By Greg Clark, July 11, 1925
Therefore The Maple Leaf, Borne Through Blood and Death, Has The Right to Its Place On The Flag of Canada – And The Spearhead That Foch Spoke About! – Here Is The Stuff of Which Flags Are Made and Tradition Is Perpetuated
Moved and seconded that the Canadian flag be the Union Jack with the Maple Leaf in gold emblazoned in the midst and the flag then mounted on a staff with a spear-head.
Fifty-seven thousand Canadian men lie on sundry half-forgotten hillsides of France and the low country with the maple leaf in brass on their breasts, though they be dust, enduring still.
Half a million Canadian men, with the maple leaf bright on their foreheads and on the collars, for four years made themselves known and marked in all of Britain, France, Belgium; in parts of the East, Saloniki, Egypt, Russia; and known, too, to every German.
In the Strand, on Princess street, Grafton street, the Rue da la Paix. Fifth avenue, the crowds would come alert and nudge one another when a plain figure in khaki, distinguishable from the hordes of brown only by brass maple leaves on brow and breast, went by.
“There!” they would say. “A Canadian! The fortress of Vimy – the quagmire of Passchendaele – the great spear-head of Amiens – the wolf pack that went with such a vengeful cry out from Arras, to Cambrai, Valenciennes, to Mons! A Canadian!”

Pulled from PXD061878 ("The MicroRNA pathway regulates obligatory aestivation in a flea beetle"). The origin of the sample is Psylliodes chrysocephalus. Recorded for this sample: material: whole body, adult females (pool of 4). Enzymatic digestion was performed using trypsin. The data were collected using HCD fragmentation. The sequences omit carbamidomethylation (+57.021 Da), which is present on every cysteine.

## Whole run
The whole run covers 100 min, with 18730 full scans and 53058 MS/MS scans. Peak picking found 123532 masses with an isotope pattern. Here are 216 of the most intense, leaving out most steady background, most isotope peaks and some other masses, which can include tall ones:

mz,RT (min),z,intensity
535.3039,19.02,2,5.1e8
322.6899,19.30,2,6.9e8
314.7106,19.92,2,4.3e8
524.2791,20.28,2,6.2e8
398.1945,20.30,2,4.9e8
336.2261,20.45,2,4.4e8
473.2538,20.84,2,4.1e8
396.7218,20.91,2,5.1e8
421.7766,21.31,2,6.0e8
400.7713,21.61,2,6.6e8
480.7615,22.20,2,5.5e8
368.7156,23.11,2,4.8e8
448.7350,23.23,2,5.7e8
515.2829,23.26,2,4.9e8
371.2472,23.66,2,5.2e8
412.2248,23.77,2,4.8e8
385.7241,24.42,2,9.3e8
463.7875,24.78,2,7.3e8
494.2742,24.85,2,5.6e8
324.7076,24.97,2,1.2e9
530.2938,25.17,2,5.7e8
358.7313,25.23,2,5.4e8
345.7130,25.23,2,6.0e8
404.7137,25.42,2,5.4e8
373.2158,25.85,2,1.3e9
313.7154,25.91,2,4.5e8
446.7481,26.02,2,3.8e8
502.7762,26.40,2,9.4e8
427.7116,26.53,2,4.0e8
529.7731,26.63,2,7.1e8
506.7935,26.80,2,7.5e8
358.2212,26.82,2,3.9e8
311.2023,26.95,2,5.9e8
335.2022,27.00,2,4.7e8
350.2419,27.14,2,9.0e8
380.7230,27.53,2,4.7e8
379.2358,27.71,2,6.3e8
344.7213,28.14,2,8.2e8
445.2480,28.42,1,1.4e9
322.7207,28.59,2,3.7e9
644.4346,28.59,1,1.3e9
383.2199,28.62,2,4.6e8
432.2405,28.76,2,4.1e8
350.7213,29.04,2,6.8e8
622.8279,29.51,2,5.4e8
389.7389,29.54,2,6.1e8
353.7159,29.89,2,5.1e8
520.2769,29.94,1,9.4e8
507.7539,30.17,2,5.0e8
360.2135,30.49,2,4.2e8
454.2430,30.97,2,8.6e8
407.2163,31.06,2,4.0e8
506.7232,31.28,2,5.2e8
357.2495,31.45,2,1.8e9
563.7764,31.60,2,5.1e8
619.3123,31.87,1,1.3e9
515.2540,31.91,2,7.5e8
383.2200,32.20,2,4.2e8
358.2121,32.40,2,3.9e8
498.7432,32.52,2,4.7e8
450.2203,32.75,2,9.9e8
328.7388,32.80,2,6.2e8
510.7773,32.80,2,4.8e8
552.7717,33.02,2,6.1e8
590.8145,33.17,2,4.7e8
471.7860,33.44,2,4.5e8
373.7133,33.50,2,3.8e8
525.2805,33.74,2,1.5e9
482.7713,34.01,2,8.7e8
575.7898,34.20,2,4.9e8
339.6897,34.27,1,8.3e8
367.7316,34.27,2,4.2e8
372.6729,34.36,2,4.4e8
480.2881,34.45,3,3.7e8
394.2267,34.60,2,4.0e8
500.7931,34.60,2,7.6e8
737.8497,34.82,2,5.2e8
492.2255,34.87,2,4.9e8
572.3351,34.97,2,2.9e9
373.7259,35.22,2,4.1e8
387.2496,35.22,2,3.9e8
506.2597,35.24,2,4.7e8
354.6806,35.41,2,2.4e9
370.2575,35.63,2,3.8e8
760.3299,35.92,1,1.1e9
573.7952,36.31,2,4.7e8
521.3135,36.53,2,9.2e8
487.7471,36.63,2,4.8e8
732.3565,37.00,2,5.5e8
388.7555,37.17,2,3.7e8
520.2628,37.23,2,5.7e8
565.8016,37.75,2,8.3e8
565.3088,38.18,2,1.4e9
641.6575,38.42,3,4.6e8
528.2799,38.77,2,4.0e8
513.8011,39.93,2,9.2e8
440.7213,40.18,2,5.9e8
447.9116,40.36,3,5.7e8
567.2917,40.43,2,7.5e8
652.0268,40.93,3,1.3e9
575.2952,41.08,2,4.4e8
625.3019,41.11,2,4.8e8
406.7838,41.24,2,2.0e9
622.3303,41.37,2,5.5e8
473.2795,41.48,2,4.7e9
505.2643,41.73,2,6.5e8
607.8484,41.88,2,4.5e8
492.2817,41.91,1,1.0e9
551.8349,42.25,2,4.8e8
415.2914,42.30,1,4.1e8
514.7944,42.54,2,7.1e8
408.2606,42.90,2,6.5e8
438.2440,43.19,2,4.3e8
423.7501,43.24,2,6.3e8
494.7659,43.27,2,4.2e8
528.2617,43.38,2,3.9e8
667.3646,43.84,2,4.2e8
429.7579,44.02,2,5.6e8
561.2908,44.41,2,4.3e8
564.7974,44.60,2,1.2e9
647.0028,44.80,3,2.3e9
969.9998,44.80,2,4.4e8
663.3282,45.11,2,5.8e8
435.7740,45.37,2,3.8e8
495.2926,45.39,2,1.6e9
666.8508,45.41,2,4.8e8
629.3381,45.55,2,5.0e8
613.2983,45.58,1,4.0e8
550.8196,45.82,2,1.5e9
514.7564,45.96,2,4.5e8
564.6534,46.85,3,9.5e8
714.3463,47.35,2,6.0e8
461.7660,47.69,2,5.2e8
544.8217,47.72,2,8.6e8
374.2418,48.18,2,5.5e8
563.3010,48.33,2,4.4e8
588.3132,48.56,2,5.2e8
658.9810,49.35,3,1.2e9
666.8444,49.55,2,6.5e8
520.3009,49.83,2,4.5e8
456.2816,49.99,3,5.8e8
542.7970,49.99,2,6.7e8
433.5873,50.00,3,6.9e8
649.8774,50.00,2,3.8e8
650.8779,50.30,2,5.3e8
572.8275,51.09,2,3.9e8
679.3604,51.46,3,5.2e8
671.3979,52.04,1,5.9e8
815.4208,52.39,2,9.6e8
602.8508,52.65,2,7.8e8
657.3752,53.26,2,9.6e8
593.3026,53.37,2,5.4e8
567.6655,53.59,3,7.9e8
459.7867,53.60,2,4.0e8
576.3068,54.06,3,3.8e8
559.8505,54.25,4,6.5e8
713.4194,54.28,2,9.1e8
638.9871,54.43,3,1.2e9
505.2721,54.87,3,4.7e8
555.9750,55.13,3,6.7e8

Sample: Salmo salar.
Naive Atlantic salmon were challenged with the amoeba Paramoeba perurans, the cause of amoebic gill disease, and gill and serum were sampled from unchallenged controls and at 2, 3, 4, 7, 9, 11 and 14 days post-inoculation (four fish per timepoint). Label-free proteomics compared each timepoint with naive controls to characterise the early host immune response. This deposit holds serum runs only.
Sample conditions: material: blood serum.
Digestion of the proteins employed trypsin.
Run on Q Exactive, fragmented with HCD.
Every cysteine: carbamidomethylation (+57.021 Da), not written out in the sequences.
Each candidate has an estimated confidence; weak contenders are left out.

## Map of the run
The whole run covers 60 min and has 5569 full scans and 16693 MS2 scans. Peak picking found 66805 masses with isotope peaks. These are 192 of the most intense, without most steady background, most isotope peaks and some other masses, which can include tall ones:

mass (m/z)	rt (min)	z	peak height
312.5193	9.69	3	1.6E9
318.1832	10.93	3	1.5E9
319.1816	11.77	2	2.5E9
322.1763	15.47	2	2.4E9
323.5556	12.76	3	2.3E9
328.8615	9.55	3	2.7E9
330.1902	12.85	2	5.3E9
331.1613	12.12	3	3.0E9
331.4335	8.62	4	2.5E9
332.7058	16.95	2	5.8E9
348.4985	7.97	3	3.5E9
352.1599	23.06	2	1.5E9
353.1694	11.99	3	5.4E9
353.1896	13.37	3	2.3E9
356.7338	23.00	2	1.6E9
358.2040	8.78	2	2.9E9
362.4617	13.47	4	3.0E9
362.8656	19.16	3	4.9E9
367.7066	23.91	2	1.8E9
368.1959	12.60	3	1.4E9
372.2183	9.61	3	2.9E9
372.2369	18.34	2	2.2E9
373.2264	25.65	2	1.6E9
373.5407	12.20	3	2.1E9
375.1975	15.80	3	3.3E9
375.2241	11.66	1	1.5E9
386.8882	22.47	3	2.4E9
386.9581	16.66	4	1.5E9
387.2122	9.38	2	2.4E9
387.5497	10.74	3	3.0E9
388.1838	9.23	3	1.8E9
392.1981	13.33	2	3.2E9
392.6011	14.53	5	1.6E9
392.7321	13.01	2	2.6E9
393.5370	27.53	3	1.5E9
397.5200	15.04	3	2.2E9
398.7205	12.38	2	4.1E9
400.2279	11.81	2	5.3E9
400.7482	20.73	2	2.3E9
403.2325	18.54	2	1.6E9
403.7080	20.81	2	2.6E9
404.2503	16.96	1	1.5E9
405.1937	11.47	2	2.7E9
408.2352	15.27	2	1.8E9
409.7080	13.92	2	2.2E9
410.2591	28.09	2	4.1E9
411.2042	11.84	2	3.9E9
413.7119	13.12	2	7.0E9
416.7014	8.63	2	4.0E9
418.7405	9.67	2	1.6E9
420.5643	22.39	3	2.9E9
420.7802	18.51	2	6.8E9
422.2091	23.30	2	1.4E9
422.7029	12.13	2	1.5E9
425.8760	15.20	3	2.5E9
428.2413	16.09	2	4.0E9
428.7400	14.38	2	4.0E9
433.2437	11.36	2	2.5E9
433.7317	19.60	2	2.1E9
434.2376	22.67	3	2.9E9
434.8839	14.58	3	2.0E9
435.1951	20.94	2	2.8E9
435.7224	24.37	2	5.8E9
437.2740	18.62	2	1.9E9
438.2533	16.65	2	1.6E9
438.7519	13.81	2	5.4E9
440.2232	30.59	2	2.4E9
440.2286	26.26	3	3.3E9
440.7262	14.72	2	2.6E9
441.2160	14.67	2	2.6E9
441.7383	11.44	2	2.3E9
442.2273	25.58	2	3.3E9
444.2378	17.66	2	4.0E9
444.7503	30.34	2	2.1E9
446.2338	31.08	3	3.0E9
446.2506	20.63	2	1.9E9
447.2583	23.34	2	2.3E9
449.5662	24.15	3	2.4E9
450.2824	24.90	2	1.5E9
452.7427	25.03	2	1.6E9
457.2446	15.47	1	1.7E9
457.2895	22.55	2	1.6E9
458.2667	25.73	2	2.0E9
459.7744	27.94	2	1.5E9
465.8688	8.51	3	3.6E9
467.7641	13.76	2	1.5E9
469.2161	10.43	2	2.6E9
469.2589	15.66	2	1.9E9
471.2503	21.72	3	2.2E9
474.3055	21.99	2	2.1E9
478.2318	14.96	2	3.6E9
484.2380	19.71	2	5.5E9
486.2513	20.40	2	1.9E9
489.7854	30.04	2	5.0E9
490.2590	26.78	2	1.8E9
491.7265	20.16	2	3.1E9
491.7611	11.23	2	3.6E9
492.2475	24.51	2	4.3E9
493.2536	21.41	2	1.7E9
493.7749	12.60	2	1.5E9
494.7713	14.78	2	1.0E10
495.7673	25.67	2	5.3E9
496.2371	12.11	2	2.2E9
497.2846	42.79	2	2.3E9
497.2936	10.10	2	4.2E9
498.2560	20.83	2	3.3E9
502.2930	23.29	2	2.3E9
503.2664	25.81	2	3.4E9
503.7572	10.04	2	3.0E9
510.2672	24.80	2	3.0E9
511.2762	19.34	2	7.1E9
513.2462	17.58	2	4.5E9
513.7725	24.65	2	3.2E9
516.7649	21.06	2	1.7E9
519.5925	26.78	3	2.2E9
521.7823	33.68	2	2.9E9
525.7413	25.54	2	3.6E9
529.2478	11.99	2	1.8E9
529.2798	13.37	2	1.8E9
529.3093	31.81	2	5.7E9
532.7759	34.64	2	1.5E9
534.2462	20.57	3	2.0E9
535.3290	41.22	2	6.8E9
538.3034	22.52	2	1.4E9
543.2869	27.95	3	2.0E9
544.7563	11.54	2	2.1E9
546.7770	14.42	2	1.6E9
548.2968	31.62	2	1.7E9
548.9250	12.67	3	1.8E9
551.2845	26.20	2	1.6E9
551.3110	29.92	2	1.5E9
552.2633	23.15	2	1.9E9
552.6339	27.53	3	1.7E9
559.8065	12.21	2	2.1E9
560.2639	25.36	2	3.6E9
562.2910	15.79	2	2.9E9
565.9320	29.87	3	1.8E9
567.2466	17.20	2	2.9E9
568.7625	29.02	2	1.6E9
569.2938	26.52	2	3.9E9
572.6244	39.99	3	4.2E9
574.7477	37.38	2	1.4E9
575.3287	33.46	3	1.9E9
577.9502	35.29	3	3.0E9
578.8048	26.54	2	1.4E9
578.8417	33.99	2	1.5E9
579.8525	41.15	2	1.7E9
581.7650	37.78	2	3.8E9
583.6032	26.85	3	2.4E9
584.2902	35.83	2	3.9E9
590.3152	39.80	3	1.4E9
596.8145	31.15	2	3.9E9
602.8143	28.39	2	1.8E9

We were known in every city and every village of more than half of Europe by a symbol, the maple leaf. Our clothes differed in no way from those of the British army, in which we served as a distinct corps. The Australian you could recognize a block away. We had only the little brass leaf. So we kept it very bright. There is no denying it: we were intensely proud of that small symbol. Men’s eyes, lighting on it, snapped swiftly to our faces. And we, conscious, stared back: conscious of fifty-seven thousand comrades left behind, on unfailing storied ground, near Ypres, on the Somme, on a certain impregnable ridge, in marshes by Passchendaele, and far and wide over a mighty battlefield of a hundred days, the hundred days of the spear-head, the days when we led the whole pack.
So the maple leaf, whatever shortcomings as a national emblem it might have had ten years ago, has no shortcomings now. It is hallowed and sanctified. Hall a million men went forth to give it meaning. Fifty-seven thousand men – and oh, that is many men! – wear it in their lonely graves.
If Canada’s performance in the world war has any meaning, national, international, imperialistic, political, then the maple leaf is important exactly in proportion to the importance of Canada’s entry on to the world stage.